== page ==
PERCEPTION contains various allusions in addition to those specifically mentioned in the Artist's Statement that accompanies the sculpture. Only one of these additional allusions, however, matches all of the clues contained in the Statement of Clues below.

STATEMENT OF CLUES

History and Mystery: A Number of Clues for a Test in PERCEPTION

If Sherlock Holmes, the fictional master of perception, had been a member of the Caltech community, he would not have needed a dozen clues to discover the allusion. At the time of discovery he characteristically would have exclaimed, "Elementary, my dear Watson!"

Science has progressed enormously since Robinson Laboratory was built. Now the Global Environmental Science initiative will provide a rare opportunity for Caltech's divisions, working in concert and in parallel, to address an impending crisis that faces our planet.

Update: Two Clues Announced in Contest to Find the Allusion Hidden in PERCEPTION

Two Clues Released in December 2012:

With nearly one month left in the contest, two people correctly identified the number 12 as representing allusions contained in PERCEPTION, but neither identified the correct reference contained in the Statement of Clues that led to that number or the specific allusion that matches all of the clues. Identifying the specific clues in the Statement of Clues will lead to an observation in the history of science.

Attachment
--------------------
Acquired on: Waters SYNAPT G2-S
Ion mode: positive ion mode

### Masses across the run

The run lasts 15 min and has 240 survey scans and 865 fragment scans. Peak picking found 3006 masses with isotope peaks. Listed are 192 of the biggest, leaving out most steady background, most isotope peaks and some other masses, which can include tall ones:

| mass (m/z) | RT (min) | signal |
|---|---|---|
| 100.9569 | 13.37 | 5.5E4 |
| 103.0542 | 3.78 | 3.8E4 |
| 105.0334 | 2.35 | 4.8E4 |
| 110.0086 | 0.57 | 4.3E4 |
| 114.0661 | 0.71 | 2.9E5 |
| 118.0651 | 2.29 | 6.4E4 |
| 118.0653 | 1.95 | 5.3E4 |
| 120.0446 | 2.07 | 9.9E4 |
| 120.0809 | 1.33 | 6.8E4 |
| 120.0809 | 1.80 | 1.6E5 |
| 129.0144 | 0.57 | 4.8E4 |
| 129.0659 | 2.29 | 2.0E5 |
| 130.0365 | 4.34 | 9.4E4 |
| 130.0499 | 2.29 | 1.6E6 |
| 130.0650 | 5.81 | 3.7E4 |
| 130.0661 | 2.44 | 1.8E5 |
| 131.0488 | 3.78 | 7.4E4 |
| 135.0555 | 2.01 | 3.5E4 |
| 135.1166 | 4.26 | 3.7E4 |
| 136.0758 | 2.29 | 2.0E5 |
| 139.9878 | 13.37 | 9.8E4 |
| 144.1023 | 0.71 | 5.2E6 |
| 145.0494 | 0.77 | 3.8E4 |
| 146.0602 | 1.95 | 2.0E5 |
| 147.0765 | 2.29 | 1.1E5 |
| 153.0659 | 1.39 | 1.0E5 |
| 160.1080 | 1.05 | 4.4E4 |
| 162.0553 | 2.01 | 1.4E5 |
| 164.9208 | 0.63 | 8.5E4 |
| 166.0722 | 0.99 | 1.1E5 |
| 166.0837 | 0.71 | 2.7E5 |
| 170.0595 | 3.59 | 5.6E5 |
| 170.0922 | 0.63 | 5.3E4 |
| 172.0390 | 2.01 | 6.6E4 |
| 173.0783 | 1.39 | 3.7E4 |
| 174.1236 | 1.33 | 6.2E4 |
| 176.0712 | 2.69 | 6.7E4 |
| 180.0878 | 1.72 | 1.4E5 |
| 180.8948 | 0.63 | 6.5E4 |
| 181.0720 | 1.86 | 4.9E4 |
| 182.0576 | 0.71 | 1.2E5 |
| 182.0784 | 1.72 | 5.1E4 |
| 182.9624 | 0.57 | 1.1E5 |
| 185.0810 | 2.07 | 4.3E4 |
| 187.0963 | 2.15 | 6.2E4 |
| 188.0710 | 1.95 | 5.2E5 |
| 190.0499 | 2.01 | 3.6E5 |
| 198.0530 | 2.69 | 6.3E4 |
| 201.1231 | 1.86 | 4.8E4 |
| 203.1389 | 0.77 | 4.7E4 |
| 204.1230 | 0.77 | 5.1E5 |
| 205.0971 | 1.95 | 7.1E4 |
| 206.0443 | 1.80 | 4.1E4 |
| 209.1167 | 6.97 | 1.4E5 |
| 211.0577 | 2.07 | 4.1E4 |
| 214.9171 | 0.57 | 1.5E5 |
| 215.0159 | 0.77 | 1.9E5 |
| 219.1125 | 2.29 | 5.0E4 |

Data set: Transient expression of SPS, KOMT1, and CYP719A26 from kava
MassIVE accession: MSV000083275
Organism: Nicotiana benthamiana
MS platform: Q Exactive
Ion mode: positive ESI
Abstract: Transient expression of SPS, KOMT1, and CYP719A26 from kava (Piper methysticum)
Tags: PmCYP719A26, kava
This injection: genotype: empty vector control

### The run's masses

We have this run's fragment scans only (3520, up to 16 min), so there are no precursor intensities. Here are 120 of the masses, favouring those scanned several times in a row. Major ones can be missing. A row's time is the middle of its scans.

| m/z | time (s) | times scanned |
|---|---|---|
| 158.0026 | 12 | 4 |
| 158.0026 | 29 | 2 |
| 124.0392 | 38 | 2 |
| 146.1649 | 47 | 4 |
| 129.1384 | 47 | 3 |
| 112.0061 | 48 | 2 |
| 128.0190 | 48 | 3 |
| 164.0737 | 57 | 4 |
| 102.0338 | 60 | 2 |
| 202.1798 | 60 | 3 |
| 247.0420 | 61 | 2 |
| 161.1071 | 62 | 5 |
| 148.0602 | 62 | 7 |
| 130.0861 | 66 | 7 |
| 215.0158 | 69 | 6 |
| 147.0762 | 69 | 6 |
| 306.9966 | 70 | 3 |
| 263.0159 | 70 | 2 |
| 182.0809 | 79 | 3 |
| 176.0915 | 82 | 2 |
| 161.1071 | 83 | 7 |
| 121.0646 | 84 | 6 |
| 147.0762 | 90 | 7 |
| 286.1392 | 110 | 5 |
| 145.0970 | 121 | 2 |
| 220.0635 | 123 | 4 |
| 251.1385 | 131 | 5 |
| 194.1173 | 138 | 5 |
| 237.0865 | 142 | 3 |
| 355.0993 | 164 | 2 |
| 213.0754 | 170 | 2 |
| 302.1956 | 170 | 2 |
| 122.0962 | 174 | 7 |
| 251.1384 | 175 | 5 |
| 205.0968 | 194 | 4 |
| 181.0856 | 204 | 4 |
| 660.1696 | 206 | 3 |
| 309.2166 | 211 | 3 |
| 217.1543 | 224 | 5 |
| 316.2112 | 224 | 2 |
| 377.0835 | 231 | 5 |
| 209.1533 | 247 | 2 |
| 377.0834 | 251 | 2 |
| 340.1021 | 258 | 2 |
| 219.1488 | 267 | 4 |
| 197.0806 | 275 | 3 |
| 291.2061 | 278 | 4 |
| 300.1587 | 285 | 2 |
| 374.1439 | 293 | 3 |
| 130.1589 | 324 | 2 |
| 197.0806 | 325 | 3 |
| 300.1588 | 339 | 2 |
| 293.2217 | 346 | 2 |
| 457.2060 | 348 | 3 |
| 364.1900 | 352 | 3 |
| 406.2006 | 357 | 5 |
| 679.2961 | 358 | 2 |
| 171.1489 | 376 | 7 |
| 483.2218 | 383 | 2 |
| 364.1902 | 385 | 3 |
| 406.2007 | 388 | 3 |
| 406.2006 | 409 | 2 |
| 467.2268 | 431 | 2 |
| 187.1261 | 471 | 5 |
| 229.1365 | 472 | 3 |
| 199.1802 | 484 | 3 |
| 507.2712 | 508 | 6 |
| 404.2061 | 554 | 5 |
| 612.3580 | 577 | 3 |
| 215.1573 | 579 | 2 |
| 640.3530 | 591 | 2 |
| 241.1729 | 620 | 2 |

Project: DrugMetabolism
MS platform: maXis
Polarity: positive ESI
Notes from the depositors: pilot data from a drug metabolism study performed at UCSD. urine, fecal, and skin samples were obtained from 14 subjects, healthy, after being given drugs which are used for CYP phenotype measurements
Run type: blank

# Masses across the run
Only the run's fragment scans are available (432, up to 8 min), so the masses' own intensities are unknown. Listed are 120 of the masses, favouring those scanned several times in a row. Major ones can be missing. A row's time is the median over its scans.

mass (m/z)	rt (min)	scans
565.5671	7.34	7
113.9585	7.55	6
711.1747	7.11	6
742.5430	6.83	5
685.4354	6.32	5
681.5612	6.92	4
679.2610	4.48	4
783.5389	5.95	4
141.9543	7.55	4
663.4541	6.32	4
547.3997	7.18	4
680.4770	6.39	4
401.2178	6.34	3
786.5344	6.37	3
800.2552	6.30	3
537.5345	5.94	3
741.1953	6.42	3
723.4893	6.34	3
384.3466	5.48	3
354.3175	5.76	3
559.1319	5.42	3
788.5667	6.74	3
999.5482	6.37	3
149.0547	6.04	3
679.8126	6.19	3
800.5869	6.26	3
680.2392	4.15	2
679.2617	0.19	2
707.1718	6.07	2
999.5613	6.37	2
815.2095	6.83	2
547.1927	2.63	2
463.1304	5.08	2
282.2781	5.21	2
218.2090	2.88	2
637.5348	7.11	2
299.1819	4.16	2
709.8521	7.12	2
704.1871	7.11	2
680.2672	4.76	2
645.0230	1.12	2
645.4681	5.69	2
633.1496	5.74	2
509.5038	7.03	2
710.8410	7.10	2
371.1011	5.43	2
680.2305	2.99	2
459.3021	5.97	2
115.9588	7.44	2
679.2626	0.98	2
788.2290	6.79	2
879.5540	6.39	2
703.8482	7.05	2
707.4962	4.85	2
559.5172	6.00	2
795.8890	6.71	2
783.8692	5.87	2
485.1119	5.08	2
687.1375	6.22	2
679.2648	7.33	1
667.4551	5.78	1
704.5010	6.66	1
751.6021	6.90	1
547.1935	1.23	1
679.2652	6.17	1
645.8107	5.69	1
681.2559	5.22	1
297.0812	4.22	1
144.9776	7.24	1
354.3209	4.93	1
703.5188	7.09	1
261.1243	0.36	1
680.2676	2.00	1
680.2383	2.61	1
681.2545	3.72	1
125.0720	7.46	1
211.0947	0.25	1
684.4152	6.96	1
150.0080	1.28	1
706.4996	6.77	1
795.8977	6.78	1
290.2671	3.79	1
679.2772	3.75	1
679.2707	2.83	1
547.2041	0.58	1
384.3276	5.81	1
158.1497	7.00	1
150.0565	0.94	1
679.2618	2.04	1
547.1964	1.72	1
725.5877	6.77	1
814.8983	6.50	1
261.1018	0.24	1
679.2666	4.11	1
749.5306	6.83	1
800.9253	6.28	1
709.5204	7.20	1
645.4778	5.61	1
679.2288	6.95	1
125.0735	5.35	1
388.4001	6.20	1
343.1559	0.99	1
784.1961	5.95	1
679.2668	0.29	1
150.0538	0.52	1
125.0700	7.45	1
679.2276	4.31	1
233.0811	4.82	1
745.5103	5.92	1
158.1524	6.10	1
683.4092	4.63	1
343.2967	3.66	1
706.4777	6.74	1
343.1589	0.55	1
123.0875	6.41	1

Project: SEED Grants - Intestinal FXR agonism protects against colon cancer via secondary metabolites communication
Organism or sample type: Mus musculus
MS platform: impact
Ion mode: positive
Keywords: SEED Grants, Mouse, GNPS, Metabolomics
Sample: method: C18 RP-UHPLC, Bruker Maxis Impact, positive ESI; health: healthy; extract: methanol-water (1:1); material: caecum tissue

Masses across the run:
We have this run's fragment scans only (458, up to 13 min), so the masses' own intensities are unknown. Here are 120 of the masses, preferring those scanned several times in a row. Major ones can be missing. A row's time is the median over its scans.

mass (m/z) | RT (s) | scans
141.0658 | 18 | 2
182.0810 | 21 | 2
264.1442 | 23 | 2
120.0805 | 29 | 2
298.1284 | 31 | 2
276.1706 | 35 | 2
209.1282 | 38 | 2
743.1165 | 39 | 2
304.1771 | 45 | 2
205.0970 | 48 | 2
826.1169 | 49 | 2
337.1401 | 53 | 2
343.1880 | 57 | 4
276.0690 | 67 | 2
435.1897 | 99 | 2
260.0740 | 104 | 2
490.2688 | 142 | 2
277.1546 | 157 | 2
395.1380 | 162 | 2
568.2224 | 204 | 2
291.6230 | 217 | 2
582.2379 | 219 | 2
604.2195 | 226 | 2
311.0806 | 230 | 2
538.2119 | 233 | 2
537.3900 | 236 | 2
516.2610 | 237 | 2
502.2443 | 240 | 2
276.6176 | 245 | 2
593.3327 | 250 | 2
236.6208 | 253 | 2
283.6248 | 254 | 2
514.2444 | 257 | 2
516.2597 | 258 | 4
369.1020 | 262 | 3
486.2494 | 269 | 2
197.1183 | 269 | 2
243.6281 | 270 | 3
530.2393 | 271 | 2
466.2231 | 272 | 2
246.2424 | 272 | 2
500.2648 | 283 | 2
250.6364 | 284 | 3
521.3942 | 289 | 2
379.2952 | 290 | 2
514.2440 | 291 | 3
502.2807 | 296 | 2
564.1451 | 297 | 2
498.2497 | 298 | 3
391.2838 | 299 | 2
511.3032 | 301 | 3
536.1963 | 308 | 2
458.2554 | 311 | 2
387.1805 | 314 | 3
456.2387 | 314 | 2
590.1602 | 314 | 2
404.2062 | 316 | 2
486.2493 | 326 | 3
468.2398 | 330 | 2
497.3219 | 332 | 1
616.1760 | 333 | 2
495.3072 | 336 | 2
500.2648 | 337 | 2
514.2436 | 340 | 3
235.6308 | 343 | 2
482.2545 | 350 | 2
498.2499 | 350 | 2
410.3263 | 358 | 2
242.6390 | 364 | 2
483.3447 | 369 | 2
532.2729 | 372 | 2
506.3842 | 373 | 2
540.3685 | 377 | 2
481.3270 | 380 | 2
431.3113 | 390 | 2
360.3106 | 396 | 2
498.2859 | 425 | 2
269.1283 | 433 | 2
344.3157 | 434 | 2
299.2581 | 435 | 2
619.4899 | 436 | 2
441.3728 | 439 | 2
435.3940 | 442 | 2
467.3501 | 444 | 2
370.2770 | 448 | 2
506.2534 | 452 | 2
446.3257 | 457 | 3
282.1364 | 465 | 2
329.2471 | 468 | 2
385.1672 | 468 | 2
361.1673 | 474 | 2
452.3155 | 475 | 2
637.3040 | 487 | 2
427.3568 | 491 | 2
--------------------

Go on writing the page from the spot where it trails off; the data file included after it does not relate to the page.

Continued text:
Solution to the Allusion Hidden in PERCEPTION

The Caltech Community has been stumped and, as a result, $1,000 has been added to the endowment for global environmental science. No one in the Caltech Community came forward within one year with the correct answer to the contest that was announced on January 24, 2012 by alumnus and Vice Chair of Caltech's Board of Trustees, Ronald Linde, at the dedication of Linde + Robinson Laboratory.

Several members of the Caltech community submitted very insightful entries that correctly identified hidden allusions contained in PERCEPTION, and several of the clues were correctly identified. None of the entrants, however, identified the specific allusion that matches all of the clues, as required by the contest rules. Below is the solution:

Solution: The number of parallel hexahedron faces (12) in PERCEPTION equals the number of rare earth elements discovered since Robinson Laboratory was built in 1932. The number of different clues also is 12.

Details: Clues contained in the 'Statement of Clues' are identified below by underlining, with explanations (where deemed helpful) in brackets and red type.

STATEMENT OF CLUES

History [of science and of Caltech] and Mystery: A Number [12] of Clues for a Test in PERCEPTION

If Sherlock Holmes, the fictional master of perception, had been a member of the Caltech [Caltech's history] community, he would not have needed a dozen [12 parallel faces/12 discoveries] clues to discover the allusion. At the time of discovery he characteristically would have exclaimed, "Elementary [pertaining to elements], my dear Watson!"

Science has progressed enormously since Robinson Laboratory was built. Now the Global Environmental Science initiative will provide a rare opportunity for Caltech's [same clue as above] divisions, working in concert and in parallel, to address an impending crisis that faces our planet [Earth].

Thank you for everyone's participation and interest.